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Conference Paper: Personal preventive measures for patients with different symptoms of influenza-like illness

TitlePersonal preventive measures for patients with different symptoms of influenza-like illness
Authors
Issue Date2017
PublisherSchool of Public Health.
Citation
Transmission conference 2017 How to Cite?
AbstractIntroduction Influenza viruses affect 5-15% of the population annually and cause a broad spectrum of disease severity. Handwashing and wearing face masks are common preventive measures against transmission in the community. Our study investigated how different influenza-related symptoms would affect preventive measures. Methods We conducted a longitudinal study with 4 rounds of telephone interviews. We collected data on symptom profile and the corresponding personal preventive measures. We used generalized estimating equations to assess the effect of different symptoms of influenza-like illness (ILI) and their combinations on preventive measures taken. Results We interviewed 3249 participants contributing to 8722 responses over 4 rounds. 3592 responses reported having any ILI-related symptoms and 22.2% of them have taken preventive measures. Of these, 49.9% and 53.9% increased frequency of handwashing and wearing mask, respectively. Younger subjects (aged 0-15y) were more likely to wash their hands (adjusted odds ratio, aOR = 2.4, 95% CI=1.6-3.7), but less likely to wear masks (aOR = 0.3, 95% CI=0.2-0.6). Subjects with fever plus cough (aOR = 6.2, 95% CI=3.6-10.8), fever plus runny nose (aOR = 2.6, 95% CI=1.6-4.2), or fever plus sore throat (aOR = 3.4, 95% CI=2.2-5.3) were more likely to increase frequency of handwashing, while subjects with fever plus cough (aOR = 21.5, 95% CI=11.3-40.6), fever plus runny nose (aOR = 12.5, 95% CI=7.6-20.8) fever plus sore throat (aOR = 10.5, 95% CI=6.6-16.6), cough plus runny nose (aOR = 3.3, 95% CI=1.6-6.9), or cough plus sore throat (aOR = 2.4, 95% CI=1.7-3.4) were more likely to wear face masks. However, subjects with runny nose plus sore throat were less likely to increase frequency of washing hand (OR = 0.4, 95% CI=0.2-0.9) or wearing mask (OR = 0.2, 95% CI=0.1-0.5). Discussion Understanding factors affecting preventive measures may help to refine public health messages during influenza season to targeted population.
Persistent Identifierhttp://hdl.handle.net/10722/248216

 

DC FieldValueLanguage
dc.contributor.authorZhang, Q-
dc.contributor.authorWong, OL-
dc.contributor.authorKwok, KO-
dc.contributor.authorIp, DKM-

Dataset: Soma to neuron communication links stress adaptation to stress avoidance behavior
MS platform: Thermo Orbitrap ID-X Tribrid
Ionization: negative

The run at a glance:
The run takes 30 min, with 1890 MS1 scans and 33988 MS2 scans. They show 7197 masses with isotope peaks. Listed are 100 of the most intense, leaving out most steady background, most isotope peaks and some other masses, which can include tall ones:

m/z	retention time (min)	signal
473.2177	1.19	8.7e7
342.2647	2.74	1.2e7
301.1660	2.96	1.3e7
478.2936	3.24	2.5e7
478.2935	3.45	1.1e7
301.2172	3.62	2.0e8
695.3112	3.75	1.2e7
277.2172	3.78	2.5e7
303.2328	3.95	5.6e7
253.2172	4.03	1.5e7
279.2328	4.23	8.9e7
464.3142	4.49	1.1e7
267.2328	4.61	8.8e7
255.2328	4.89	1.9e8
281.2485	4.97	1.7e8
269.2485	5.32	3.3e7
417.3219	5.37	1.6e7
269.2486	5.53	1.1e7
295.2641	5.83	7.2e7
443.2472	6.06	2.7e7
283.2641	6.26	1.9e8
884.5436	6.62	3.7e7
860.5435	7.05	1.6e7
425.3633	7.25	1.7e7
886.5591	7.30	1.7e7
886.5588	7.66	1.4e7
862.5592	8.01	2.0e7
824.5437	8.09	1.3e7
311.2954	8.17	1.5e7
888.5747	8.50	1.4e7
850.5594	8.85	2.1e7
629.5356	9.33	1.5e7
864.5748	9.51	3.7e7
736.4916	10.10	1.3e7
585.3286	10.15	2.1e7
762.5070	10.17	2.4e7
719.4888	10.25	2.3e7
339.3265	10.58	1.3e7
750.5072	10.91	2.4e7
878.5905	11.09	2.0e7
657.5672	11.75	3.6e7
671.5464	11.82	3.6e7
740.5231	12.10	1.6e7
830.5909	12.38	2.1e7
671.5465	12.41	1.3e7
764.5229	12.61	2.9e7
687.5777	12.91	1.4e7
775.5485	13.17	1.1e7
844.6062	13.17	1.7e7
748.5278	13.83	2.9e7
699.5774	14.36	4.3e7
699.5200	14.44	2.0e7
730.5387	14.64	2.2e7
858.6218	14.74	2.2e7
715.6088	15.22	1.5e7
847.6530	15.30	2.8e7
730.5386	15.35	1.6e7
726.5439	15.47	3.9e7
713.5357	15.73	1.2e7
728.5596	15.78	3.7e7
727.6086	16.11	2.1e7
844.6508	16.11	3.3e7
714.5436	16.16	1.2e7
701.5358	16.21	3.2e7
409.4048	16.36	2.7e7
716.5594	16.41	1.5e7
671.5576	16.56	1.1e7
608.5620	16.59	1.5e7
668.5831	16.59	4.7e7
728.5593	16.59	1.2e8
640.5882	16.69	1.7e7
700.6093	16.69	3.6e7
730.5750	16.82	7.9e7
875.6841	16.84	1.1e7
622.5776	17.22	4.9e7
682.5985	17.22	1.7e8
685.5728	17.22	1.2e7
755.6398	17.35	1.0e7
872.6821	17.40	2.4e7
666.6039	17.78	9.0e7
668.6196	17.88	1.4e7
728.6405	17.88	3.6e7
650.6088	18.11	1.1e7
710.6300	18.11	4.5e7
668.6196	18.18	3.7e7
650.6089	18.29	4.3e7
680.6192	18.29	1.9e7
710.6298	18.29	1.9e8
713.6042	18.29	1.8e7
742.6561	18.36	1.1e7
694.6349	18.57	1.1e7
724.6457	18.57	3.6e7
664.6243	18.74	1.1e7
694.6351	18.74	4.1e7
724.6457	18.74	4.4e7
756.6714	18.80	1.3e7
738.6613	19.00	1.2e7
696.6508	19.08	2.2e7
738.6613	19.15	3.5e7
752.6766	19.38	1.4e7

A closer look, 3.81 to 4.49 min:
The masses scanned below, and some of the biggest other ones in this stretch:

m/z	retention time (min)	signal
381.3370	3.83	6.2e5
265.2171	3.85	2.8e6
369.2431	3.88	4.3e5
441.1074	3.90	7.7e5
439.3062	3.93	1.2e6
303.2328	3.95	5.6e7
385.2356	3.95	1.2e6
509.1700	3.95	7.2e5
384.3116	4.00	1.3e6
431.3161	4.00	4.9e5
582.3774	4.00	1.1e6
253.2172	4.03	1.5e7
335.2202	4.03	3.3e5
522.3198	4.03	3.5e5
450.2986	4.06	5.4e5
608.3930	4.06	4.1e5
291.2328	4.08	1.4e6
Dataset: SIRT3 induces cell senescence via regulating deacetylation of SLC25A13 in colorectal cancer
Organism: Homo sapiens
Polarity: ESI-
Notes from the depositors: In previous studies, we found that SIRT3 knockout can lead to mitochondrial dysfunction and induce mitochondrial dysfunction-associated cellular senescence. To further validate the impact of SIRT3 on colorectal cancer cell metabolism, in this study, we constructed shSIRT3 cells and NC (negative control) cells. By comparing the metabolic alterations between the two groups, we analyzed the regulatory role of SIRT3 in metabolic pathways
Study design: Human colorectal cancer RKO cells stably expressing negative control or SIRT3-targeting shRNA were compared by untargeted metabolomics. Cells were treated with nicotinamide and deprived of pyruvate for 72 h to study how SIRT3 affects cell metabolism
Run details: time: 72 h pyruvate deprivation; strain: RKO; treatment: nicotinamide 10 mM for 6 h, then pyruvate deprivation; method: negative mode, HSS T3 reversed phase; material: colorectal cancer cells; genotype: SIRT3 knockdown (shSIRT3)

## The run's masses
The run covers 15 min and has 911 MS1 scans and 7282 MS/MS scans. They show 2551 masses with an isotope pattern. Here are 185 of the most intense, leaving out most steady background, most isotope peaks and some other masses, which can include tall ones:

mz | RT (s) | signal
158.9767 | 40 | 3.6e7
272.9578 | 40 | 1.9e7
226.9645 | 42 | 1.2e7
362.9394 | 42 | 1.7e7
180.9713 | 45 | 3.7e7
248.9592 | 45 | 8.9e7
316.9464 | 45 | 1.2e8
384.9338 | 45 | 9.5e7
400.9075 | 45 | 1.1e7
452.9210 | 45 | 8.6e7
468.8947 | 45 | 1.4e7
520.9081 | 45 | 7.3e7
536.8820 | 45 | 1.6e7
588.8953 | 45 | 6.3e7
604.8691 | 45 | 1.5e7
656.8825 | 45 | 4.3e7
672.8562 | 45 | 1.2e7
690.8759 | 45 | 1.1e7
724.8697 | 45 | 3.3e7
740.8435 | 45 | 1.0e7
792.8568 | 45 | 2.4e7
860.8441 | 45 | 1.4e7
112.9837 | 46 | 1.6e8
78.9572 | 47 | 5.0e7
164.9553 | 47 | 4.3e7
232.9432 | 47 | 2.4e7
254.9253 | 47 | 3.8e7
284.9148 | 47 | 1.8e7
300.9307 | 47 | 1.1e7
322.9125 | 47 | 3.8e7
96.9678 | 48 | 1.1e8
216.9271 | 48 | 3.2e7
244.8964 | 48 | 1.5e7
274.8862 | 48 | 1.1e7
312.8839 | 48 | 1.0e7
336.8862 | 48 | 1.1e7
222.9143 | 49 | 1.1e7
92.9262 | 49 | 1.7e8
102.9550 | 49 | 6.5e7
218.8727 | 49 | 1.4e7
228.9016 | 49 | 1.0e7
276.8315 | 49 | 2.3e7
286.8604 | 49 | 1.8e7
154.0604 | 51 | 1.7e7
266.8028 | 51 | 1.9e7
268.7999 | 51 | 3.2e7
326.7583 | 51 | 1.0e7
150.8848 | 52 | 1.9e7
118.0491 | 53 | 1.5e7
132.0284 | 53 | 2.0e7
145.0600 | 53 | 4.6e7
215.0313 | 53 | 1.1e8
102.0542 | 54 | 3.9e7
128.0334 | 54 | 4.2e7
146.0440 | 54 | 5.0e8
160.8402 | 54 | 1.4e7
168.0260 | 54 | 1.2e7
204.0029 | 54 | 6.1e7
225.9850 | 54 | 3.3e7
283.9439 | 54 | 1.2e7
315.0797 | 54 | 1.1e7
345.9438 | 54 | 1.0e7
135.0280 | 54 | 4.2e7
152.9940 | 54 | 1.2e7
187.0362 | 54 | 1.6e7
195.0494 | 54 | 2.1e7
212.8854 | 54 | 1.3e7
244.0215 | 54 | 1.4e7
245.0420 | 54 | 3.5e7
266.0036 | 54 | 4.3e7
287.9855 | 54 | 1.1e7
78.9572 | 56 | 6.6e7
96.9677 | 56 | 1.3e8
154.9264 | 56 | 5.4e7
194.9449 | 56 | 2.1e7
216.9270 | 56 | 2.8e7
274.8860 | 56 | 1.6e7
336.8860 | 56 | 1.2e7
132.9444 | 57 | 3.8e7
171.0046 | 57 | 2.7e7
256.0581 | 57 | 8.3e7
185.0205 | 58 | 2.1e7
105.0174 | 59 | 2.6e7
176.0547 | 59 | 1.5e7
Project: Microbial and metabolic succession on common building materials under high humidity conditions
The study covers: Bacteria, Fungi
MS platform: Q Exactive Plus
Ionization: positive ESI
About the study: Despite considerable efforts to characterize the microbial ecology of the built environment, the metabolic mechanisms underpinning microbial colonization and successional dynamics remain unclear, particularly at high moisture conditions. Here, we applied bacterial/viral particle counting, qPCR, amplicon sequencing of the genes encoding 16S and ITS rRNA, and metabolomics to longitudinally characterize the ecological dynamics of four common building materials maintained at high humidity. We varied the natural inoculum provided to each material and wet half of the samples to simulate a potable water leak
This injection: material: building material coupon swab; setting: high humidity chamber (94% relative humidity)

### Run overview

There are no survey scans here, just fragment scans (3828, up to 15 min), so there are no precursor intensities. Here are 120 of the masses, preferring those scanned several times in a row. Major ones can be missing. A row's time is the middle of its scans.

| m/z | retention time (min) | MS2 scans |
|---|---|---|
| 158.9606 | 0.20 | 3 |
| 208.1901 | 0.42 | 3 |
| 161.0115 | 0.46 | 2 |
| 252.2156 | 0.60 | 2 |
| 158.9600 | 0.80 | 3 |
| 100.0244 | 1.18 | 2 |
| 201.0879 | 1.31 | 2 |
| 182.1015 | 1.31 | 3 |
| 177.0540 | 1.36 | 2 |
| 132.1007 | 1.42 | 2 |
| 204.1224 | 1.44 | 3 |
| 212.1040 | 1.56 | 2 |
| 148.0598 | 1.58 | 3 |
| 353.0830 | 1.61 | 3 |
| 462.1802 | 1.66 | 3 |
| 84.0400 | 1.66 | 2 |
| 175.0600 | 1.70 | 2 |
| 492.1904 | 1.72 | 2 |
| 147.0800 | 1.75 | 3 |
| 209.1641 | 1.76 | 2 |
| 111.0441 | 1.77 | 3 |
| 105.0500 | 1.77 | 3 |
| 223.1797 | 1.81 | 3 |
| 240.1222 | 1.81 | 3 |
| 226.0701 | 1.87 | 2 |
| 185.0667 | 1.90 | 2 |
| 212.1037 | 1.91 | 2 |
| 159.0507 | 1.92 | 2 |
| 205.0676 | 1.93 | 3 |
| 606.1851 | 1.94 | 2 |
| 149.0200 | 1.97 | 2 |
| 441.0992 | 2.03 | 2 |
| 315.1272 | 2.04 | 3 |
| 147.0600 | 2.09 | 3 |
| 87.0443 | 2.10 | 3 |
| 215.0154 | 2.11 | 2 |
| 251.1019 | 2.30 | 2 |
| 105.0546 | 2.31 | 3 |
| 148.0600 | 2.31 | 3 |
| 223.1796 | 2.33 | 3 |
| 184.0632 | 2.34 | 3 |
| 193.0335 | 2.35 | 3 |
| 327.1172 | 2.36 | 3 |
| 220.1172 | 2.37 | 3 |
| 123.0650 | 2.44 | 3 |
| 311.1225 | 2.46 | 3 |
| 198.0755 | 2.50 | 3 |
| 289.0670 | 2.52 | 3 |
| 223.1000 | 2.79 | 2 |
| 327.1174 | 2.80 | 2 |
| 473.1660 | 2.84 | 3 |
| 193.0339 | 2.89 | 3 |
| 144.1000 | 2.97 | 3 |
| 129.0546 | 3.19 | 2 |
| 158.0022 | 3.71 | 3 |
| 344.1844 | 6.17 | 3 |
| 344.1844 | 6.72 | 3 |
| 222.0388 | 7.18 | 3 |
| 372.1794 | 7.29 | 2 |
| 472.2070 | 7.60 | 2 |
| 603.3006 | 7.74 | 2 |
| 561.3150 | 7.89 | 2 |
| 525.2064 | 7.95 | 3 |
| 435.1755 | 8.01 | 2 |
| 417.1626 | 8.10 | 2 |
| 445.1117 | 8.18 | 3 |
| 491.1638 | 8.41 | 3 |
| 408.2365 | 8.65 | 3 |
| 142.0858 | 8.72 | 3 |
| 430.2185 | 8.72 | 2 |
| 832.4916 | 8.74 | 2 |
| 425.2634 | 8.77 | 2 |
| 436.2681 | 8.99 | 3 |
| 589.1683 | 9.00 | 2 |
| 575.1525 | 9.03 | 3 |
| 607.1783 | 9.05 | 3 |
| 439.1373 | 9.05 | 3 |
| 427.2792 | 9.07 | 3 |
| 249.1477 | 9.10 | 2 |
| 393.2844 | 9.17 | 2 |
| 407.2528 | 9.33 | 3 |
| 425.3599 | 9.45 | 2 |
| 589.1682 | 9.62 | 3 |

dc.contributor.authorCowling, BJ-
dc.contributor.authorLau, EHY-
dc.date.accessioned2017-10-18T08:39:42Z-
dc.date.available2017-10-18T08:39:42Z-
dc.date.issued2017-
dc.identifier.citationTransmission conference 2017-
dc.identifier.urihttp://hdl.handle.net/10722/248216-
dc.description.abstractIntroduction Influenza viruses affect 5-15% of the population annually and cause a broad spectrum of disease severity. Handwashing and wearing face masks are common preventive measures against transmission in the community. Our study investigated how different influenza-related symptoms would affect preventive measures. Methods We conducted a longitudinal study with 4 rounds of telephone interviews. We collected data on symptom profile and the corresponding personal preventive measures. We used generalized estimating equations to assess the effect of different symptoms of influenza-like illness (ILI) and their combinations on preventive measures taken. Results We interviewed 3249 participants contributing to 8722 responses over 4 rounds. 3592 responses reported having any ILI-related symptoms and 22.2% of them have taken preventive measures. Of these, 49.9% and 53.9% increased frequency of handwashing and wearing mask, respectively. Younger subjects (aged 0-15y) were more likely to wash their hands (adjusted odds ratio, aOR = 2.4, 95% CI=1.6-3.7), but less likely to wear masks (aOR = 0.3, 95% CI=0.2-0.6). Subjects with fever plus cough (aOR = 6.2, 95% CI=3.6-10.8), fever plus runny nose (aOR = 2.6, 95% CI=1.6-4.2), or fever plus sore throat (aOR = 3.4, 95% CI=2.2-5.3) were more likely to increase frequency of handwashing, while subjects with fever plus cough (aOR = 21.5, 95% CI=11.3-40.6), fever plus runny nose (aOR = 12.5, 95% CI=7.6-20.8) fever plus sore throat (aOR = 10.5, 95% CI=6.6-16.6), cough plus runny nose (aOR = 3.3, 95% CI=1.6-6.9), or cough plus sore throat (aOR = 2.4, 95% CI=1.7-3.4) were more likely to wear face masks. However, subjects with runny nose plus sore throat were less likely to increase frequency of washing hand (OR = 0.4, 95% CI=0.2-0.9) or wearing mask (OR = 0.2, 95% CI=0.1-0.5). Discussion Understanding factors affecting preventive measures may help to refine public health messages during influenza season to targeted population.-
dc.languageeng-
dc.publisherSchool of Public Health. -
dc.relation.ispartofTransmission conference 2017-
dc.titlePersonal preventive measures for patients with different symptoms of influenza-like illness-
dc.typeConference_Paper-
dc.identifier.emailWong, OL: iolwong@hku.hk-
dc.identifier.emailIp, DKM: dkmip@hku.hk-
dc.identifier.emailCowling, BJ: bcowling@hku.hk-
dc.identifier.emailLau, EHY: ehylau@hku.hk-
dc.identifier.authorityWong, OL=rp01806-
dc.identifier.authorityIp, DKM=rp00256-
dc.identifier.authorityCowling, BJ=rp01326-
dc.identifier.authorityLau, EHY=rp01349-
dc.identifier.hkuros281710-
dc.publisher.placeHong Kong-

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